- #1

Jösus

- 16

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Hello

Lately, I have been studying some group theory. On my own, I should add, so I don't really have any professor (or other knowledgeable person for that matter) to ask when a problem arises; which is why I am here.

I had set out to find all small groups (up to order 30 or something), up to isomorphism. Up until the unique group of order 15, no problem arises. However, at order 16 I have gotten stuck. Naturally, the abelian ones poses no real challange, but as only one prime is involved, Sylow Theory seems to be of little help, and so seems any other method I have tried. I would greatly appreciate some small hints on how to proceed, but I would like to do the rest myself. I am in the process of dropping my goal of finding the groups of said orders, but this one has been bugging me. So has the next one, but there I at least think I got off to a decent start.

The next problematic order is 21 (and a whole bunch of others with similar factorisation into primes). I try to approach it as follows: Sylow Theory tells us that if G is a finite group, p divides the order of G and p is a prime, then [tex]|Syl_{p}(G)| \equiv 1 (mod \: p)[/tex] and [tex]|Syl_{p}(G)|[/tex] divides [tex]|G|[/tex]. From this, and the fact that 3 is congruent to 3 modulo 7, we draw the conclusion that any group of order 21 contains a normal subgroup of order 7. This subgroup is, as it is of prime order, a cyclic one. Moreover, the intersection of this normal subgroup and any Sylow 3-subgroup is simply the singleton [tex]\{1_{G}\}[/tex]. Also, if we by S and T denote the groups of order 3 and 7, respectively, we have [tex]ST = \{st | s \in S, t \in T\} = G[/tex]. Thus G is the semidirect product [tex]T \rtimes S[/tex]. Now, as the involved groups are cyclic, this seems to be an easy match from here on. Here I guess I should give a presentation for the group, and it would be something like [tex]G = \langle a, b | a^7 = b^3 = 1, b^{-1}ab = a^k \rangle[/tex] where k is one of the integers 1, ... ,6. k = 1 yields the abelian group (the cyclic) of order 21. Another one would be the group with presentation [tex]\langle a, b | a^7 = b^3 = 1, b^{-1}ab = a^2 \rangle[/tex].

Here I am stuck. There seems to be too many possibilities for it to be reasonable to just play around with the relations and try to look for equalities between the different products. I know, I should really read more about presentations, but I don't have any good litterature for the moment. If anyone would feel like helping out, tell me if I made some terrible mistakes and faulty assumptions or anything else that could help me get a grasp on what I am doing, I would be very thankful.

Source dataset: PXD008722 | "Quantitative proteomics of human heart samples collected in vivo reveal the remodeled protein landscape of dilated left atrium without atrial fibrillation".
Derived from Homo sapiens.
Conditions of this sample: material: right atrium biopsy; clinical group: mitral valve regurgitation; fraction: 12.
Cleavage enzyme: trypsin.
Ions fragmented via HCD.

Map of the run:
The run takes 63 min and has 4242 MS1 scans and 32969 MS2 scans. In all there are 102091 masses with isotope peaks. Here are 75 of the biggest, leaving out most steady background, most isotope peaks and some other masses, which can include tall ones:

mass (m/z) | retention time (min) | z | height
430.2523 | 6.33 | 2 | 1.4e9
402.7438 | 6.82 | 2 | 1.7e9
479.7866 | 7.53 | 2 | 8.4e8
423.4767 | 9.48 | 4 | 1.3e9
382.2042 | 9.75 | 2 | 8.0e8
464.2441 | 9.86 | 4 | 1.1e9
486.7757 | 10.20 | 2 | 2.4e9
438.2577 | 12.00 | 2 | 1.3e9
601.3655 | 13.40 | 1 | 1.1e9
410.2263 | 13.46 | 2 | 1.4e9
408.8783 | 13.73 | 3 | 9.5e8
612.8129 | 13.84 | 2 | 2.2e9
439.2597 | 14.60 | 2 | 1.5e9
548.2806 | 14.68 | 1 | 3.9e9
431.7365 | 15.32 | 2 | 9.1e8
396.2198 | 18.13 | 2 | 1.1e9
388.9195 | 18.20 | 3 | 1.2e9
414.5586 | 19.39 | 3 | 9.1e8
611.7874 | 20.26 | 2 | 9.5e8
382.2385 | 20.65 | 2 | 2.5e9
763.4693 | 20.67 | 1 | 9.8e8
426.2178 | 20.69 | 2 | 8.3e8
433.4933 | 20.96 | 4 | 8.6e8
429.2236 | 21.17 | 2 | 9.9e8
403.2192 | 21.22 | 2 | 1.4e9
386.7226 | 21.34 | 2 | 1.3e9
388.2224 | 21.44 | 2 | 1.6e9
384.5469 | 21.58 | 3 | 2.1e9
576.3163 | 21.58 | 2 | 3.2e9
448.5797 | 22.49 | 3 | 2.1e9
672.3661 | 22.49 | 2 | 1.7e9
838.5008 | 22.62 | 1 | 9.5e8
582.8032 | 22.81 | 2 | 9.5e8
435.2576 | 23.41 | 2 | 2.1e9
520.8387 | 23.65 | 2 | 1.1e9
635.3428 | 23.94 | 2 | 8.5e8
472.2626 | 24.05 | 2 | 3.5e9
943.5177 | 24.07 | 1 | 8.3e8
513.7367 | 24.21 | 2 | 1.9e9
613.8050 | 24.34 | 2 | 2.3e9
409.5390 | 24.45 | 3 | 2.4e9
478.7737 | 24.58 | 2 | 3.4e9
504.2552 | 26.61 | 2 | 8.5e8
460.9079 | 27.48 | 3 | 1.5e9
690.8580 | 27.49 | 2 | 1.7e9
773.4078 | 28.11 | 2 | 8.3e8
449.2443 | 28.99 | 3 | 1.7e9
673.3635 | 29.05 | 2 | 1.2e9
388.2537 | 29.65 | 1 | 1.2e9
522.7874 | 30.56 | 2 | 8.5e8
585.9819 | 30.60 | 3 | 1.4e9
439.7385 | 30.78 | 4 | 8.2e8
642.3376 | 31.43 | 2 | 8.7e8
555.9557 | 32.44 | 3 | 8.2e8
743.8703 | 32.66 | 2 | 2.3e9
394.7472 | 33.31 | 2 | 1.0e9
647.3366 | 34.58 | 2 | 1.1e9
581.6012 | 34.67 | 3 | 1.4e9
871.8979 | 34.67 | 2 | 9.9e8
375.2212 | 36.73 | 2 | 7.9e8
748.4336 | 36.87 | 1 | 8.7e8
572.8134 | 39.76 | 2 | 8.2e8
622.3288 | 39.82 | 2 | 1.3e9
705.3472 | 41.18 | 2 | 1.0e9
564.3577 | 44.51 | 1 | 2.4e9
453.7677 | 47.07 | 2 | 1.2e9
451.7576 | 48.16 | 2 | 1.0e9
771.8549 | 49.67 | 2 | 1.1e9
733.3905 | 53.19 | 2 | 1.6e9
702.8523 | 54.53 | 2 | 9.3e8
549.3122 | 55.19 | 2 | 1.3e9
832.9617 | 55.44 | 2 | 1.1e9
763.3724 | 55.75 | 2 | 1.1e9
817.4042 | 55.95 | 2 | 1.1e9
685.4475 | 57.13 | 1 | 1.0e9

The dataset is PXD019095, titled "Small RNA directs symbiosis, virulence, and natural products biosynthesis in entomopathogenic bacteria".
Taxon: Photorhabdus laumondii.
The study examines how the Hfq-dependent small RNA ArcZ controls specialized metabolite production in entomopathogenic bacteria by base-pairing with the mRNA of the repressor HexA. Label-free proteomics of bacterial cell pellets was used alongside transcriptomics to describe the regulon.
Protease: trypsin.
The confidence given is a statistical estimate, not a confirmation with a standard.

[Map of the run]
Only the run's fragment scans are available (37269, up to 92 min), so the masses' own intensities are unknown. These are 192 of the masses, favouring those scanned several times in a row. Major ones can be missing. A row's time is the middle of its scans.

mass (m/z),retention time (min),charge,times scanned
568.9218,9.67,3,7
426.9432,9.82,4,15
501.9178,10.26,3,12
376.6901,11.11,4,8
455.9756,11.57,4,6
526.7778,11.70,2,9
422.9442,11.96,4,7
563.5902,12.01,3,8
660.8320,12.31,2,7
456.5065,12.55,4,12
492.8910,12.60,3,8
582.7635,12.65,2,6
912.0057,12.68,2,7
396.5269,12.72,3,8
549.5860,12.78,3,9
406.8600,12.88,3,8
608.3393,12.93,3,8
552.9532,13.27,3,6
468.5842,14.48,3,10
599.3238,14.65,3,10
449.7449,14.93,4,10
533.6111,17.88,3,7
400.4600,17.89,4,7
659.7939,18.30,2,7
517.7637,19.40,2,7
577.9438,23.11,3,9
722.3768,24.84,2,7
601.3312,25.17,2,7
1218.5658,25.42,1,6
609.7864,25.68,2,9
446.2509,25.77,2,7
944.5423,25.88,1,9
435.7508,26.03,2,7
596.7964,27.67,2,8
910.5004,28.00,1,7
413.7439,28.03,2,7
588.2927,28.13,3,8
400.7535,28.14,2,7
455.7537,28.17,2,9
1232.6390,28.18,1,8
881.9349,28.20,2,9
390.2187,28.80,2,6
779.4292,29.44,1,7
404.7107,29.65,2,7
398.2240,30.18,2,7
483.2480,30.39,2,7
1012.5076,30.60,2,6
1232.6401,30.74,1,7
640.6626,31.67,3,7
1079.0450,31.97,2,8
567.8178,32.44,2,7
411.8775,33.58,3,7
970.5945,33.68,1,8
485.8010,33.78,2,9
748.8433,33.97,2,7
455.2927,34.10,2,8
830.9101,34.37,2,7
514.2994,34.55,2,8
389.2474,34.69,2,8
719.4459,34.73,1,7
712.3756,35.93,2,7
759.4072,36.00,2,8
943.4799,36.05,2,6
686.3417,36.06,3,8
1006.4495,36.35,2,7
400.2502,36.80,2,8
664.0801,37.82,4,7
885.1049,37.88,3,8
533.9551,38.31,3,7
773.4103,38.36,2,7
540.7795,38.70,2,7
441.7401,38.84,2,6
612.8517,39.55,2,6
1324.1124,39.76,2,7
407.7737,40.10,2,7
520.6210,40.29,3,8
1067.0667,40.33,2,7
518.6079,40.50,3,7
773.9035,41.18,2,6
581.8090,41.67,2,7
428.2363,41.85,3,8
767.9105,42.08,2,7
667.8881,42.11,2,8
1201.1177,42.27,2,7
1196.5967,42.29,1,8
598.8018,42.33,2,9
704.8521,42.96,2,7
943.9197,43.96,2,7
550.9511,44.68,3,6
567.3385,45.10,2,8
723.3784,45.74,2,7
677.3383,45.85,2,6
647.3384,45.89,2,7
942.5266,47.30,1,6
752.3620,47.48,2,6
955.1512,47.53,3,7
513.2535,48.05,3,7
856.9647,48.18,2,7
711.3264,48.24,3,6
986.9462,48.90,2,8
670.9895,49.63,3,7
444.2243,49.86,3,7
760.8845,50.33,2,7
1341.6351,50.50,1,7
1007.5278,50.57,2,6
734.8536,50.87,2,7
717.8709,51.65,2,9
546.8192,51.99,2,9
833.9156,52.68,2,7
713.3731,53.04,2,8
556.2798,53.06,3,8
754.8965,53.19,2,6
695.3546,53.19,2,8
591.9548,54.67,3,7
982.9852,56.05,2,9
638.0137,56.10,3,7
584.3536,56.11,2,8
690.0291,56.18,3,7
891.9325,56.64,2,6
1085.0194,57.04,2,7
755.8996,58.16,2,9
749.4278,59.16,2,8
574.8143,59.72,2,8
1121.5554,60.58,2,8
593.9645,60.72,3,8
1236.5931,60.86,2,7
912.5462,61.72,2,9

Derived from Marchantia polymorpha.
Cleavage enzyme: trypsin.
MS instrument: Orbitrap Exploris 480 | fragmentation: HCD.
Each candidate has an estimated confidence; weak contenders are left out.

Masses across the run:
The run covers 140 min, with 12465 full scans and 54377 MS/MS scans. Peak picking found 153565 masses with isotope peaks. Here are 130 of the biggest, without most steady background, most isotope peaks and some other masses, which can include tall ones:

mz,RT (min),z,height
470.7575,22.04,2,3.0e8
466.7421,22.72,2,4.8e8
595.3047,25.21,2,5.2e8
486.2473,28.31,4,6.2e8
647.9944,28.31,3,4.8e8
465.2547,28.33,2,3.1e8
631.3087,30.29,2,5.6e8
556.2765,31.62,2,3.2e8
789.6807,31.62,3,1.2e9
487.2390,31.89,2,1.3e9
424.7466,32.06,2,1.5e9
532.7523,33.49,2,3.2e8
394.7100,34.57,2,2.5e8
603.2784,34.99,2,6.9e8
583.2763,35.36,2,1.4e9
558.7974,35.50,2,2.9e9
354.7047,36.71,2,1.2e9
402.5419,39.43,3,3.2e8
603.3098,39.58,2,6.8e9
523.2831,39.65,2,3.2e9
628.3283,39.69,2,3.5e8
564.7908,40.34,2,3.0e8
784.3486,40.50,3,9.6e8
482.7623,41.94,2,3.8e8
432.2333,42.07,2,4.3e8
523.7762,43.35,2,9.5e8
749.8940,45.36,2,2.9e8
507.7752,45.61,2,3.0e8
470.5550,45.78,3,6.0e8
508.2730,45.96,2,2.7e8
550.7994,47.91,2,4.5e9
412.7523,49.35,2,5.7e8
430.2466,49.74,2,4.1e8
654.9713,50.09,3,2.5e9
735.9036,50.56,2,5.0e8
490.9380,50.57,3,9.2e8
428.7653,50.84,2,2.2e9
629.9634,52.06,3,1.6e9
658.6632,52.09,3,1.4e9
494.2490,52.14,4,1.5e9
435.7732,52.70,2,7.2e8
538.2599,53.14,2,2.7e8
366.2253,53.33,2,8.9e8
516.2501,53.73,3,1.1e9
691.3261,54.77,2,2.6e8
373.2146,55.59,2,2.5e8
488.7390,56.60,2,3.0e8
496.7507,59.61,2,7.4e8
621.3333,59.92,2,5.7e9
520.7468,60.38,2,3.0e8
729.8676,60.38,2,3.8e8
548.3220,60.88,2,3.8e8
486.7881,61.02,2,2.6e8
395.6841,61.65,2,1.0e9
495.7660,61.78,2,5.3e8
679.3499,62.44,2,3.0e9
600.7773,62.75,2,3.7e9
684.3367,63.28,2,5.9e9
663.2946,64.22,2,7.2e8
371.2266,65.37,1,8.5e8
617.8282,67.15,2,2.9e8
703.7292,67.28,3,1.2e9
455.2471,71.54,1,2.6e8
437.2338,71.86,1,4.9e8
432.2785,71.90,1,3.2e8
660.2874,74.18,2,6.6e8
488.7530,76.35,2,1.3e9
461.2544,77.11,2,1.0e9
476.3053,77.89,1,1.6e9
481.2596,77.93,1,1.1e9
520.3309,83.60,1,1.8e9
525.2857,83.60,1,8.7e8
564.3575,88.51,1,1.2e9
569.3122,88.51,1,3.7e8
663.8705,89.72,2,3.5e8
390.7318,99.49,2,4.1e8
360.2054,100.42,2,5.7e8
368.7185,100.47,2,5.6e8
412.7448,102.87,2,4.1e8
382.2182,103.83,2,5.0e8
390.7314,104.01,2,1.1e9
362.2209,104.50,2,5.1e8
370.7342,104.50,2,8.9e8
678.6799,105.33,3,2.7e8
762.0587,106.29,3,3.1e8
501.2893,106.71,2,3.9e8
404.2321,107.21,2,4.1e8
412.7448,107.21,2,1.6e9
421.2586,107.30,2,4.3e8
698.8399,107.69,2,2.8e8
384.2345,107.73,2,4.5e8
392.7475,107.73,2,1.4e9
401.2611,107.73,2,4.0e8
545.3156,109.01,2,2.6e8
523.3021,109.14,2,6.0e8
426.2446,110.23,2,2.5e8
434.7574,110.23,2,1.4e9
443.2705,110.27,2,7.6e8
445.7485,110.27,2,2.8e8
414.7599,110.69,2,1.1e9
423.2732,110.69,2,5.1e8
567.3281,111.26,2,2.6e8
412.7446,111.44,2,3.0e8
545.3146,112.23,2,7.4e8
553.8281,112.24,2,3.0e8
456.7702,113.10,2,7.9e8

Thanks in advance!

Lately, I have been studying some group theory. On my own, I should add, so I don't really have any professor (or other knowledgeable person for that matter) to ask when a problem arises; which is why I am here.

I had set out to find all small groups (up to order 30 or something), up to isomorphism. Up until the unique group of order 15, no problem arises. However, at order 16 I have gotten stuck. Naturally, the abelian ones poses no real challange, but as only one prime is involved, Sylow Theory seems to be of little help, and so seems any other method I have tried. I would greatly appreciate some small hints on how to proceed, but I would like to do the rest myself. I am in the process of dropping my goal of finding the groups of said orders, but this one has been bugging me. So has the next one, but there I at least think I got off to a decent start.

The next problematic order is 21 (and a whole bunch of others with similar factorisation into primes). I try to approach it as follows: Sylow Theory tells us that if G is a finite group, p divides the order of G and p is a prime, then [tex]|Syl_{p}(G)| \equiv 1 (mod \: p)[/tex] and [tex]|Syl_{p}(G)|[/tex] divides [tex]|G|[/tex]. From this, and the fact that 3 is congruent to 3 modulo 7, we draw the conclusion that any group of order 21 contains a normal subgroup of order 7. This subgroup is, as it is of prime order, a cyclic one. Moreover, the intersection of this normal subgroup and any Sylow 3-subgroup is simply the singleton [tex]\{1_{G}\}[/tex]. Also, if we by S and T denote the groups of order 3 and 7, respectively, we have [tex]ST = \{st | s \in S, t \in T\} = G[/tex]. Thus G is the semidirect product [tex]T \rtimes S[/tex]. Now, as the involved groups are cyclic, this seems to be an easy match from here on. Here I guess I should give a presentation for the group, and it would be something like [tex]G = \langle a, b | a^7 = b^3 = 1, b^{-1}ab = a^k \rangle[/tex] where k is one of the integers 1, ... ,6. k = 1 yields the abelian group (the cyclic) of order 21. Another one would be the group with presentation [tex]\langle a, b | a^7 = b^3 = 1, b^{-1}ab = a^2 \rangle[/tex].

Here I am stuck. There seems to be too many possibilities for it to be reasonable to just play around with the relations and try to look for equalities between the different products. I know, I should really read more about presentations, but I don't have any good litterature for the moment. If anyone would feel like helping out, tell me if I made some terrible mistakes and faulty assumptions or anything else that could help me get a grasp on what I am doing, I would be very thankful.

Thanks in advance!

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